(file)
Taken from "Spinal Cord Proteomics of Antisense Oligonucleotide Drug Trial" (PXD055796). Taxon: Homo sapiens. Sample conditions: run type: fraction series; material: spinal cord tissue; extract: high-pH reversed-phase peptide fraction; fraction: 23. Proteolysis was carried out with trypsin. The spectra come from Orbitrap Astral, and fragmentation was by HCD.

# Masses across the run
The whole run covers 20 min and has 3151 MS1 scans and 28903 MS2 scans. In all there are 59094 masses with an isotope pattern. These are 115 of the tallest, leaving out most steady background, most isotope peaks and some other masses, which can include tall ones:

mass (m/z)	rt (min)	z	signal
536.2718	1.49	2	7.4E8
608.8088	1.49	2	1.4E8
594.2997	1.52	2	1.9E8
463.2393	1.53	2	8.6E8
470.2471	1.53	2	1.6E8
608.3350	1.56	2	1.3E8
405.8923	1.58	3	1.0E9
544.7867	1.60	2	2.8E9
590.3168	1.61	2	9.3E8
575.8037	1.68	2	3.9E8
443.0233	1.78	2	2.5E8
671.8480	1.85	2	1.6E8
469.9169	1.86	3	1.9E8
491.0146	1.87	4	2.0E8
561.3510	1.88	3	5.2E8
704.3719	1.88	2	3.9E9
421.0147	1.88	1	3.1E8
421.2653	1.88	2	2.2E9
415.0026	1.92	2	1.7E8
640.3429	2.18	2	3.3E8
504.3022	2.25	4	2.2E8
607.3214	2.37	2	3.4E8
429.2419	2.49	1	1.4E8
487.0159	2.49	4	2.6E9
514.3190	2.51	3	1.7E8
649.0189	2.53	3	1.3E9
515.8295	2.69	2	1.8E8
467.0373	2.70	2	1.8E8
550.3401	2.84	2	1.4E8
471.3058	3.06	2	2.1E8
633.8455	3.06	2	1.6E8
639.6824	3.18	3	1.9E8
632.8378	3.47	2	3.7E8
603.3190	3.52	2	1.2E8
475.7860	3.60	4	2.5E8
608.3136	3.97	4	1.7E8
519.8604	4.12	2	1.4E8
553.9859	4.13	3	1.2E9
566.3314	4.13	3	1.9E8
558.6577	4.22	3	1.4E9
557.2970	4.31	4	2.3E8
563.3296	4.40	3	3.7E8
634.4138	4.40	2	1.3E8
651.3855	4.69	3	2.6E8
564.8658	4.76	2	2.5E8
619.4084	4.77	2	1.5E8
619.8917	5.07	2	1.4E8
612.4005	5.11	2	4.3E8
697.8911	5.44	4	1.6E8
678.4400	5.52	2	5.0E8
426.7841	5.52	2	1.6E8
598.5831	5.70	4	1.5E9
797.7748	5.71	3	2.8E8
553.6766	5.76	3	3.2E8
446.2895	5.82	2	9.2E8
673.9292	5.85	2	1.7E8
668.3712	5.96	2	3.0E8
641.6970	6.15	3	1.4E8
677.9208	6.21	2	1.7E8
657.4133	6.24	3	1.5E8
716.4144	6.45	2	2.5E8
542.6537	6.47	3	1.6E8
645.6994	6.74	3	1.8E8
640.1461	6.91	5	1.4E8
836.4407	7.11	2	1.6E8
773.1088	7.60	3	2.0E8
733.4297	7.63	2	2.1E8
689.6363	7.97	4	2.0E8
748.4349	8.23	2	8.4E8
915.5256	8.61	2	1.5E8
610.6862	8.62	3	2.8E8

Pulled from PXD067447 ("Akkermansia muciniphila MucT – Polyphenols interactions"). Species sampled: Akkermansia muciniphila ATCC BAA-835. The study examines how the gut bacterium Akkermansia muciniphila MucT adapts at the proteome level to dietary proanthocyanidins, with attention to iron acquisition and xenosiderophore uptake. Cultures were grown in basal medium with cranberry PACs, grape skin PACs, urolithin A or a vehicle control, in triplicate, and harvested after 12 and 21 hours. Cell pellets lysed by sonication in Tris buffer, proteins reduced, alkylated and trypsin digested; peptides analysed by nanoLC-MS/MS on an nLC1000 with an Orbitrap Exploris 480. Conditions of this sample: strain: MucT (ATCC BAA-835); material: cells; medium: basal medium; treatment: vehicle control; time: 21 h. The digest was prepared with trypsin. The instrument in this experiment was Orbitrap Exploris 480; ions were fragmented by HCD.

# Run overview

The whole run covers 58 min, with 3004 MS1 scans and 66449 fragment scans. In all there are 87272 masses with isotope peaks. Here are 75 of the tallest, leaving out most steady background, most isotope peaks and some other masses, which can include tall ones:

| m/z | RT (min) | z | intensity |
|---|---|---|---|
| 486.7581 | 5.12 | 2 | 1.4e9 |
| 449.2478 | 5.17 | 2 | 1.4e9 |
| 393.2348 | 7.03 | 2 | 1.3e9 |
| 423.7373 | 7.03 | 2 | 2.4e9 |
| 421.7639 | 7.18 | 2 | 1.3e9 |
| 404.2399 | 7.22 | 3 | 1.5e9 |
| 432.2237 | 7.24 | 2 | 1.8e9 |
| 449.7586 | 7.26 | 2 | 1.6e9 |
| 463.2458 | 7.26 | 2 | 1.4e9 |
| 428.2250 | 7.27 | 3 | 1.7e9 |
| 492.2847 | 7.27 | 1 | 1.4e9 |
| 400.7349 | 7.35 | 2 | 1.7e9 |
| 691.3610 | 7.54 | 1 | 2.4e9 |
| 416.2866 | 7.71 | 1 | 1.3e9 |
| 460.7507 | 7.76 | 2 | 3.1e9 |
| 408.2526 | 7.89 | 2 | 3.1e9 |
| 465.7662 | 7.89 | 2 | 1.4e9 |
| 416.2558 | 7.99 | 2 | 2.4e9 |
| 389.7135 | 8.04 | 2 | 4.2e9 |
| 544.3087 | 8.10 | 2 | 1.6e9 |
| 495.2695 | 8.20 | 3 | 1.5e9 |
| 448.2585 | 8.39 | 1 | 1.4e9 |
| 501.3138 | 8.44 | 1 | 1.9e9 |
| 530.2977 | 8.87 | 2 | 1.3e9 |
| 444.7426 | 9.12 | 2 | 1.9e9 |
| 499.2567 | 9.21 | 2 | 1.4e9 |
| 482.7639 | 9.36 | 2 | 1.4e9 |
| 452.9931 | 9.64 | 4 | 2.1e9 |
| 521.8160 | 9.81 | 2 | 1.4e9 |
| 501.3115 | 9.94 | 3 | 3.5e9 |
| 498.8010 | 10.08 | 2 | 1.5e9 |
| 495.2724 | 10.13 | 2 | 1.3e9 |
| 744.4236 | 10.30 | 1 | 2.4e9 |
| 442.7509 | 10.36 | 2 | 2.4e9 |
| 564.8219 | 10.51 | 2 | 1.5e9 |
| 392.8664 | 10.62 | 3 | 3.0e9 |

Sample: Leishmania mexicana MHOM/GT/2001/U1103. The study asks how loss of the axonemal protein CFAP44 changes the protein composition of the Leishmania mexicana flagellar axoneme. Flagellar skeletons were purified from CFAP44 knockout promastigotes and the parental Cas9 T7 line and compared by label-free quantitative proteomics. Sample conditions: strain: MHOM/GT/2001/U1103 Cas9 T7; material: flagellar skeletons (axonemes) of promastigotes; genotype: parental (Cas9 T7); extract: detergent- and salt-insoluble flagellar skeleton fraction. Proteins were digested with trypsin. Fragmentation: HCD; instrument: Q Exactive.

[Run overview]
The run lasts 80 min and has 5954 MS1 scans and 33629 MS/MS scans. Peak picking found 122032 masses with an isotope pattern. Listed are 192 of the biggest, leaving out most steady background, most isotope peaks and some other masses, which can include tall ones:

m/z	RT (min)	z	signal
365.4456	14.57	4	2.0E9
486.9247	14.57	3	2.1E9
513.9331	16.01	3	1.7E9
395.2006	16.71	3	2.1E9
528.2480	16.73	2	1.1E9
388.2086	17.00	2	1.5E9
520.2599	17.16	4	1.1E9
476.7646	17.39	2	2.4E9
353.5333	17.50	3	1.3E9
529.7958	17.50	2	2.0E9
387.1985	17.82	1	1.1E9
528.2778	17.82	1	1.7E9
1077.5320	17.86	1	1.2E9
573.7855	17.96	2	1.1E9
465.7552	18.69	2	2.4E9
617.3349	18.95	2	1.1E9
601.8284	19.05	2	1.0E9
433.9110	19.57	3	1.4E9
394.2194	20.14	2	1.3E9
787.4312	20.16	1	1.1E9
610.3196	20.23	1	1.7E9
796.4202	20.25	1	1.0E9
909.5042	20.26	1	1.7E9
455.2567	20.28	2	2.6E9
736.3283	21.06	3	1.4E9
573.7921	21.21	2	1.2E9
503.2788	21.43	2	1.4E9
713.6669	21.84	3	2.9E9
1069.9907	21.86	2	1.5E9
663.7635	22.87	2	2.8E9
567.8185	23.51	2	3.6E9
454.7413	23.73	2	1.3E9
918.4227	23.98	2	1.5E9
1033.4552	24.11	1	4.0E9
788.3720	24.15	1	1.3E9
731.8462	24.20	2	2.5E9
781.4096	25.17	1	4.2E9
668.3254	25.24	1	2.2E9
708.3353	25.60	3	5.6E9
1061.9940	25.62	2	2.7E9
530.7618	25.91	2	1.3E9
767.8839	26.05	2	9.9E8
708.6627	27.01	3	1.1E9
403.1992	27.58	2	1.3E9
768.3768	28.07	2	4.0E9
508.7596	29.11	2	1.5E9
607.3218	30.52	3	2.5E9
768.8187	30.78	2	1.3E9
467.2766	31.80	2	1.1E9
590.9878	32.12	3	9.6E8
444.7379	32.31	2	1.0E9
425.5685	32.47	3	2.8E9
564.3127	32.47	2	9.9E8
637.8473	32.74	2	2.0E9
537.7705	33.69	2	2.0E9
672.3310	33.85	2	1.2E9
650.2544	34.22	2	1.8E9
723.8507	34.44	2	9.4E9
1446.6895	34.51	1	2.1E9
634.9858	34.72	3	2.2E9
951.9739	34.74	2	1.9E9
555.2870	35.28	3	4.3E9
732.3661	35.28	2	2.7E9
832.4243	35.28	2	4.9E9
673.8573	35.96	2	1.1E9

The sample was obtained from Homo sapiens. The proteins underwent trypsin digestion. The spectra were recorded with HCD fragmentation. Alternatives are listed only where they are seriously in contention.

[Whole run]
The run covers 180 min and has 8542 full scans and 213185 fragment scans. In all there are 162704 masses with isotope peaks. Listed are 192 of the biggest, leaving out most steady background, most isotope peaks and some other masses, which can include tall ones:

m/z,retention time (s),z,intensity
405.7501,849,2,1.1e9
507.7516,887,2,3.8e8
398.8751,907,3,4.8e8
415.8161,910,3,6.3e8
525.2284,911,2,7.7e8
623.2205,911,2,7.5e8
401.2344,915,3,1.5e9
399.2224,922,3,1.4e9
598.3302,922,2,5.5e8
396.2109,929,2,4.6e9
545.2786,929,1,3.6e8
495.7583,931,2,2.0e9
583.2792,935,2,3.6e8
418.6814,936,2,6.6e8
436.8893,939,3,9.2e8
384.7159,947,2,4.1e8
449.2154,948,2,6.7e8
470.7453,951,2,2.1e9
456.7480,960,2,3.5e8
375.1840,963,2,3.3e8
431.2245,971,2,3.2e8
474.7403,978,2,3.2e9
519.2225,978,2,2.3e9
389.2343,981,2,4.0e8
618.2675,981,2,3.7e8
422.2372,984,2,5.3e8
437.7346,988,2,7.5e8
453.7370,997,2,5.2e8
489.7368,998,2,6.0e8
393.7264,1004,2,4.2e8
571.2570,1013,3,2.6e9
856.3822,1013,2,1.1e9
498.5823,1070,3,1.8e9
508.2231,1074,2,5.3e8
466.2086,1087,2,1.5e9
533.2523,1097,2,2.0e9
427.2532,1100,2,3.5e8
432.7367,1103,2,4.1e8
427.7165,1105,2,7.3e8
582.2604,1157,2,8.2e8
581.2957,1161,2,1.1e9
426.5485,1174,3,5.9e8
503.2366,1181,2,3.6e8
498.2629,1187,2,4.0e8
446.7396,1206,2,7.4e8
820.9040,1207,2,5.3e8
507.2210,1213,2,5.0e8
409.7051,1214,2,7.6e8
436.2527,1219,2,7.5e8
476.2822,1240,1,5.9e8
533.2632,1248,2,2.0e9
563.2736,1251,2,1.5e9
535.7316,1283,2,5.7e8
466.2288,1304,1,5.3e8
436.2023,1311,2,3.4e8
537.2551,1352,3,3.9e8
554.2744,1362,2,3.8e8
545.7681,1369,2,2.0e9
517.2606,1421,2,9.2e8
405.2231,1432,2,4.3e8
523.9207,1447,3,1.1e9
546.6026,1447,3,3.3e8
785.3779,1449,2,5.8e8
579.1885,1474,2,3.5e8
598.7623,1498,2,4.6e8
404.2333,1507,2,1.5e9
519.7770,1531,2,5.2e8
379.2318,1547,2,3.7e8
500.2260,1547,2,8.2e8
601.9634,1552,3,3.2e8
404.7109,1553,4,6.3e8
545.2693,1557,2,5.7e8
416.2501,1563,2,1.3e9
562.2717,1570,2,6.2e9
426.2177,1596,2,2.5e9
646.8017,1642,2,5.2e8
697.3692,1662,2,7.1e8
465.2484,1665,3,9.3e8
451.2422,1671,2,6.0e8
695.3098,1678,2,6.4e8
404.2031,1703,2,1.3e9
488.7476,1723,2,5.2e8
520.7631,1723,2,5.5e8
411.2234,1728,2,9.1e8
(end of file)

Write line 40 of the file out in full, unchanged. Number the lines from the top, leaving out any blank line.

608.3136	3.97	4	1.7E8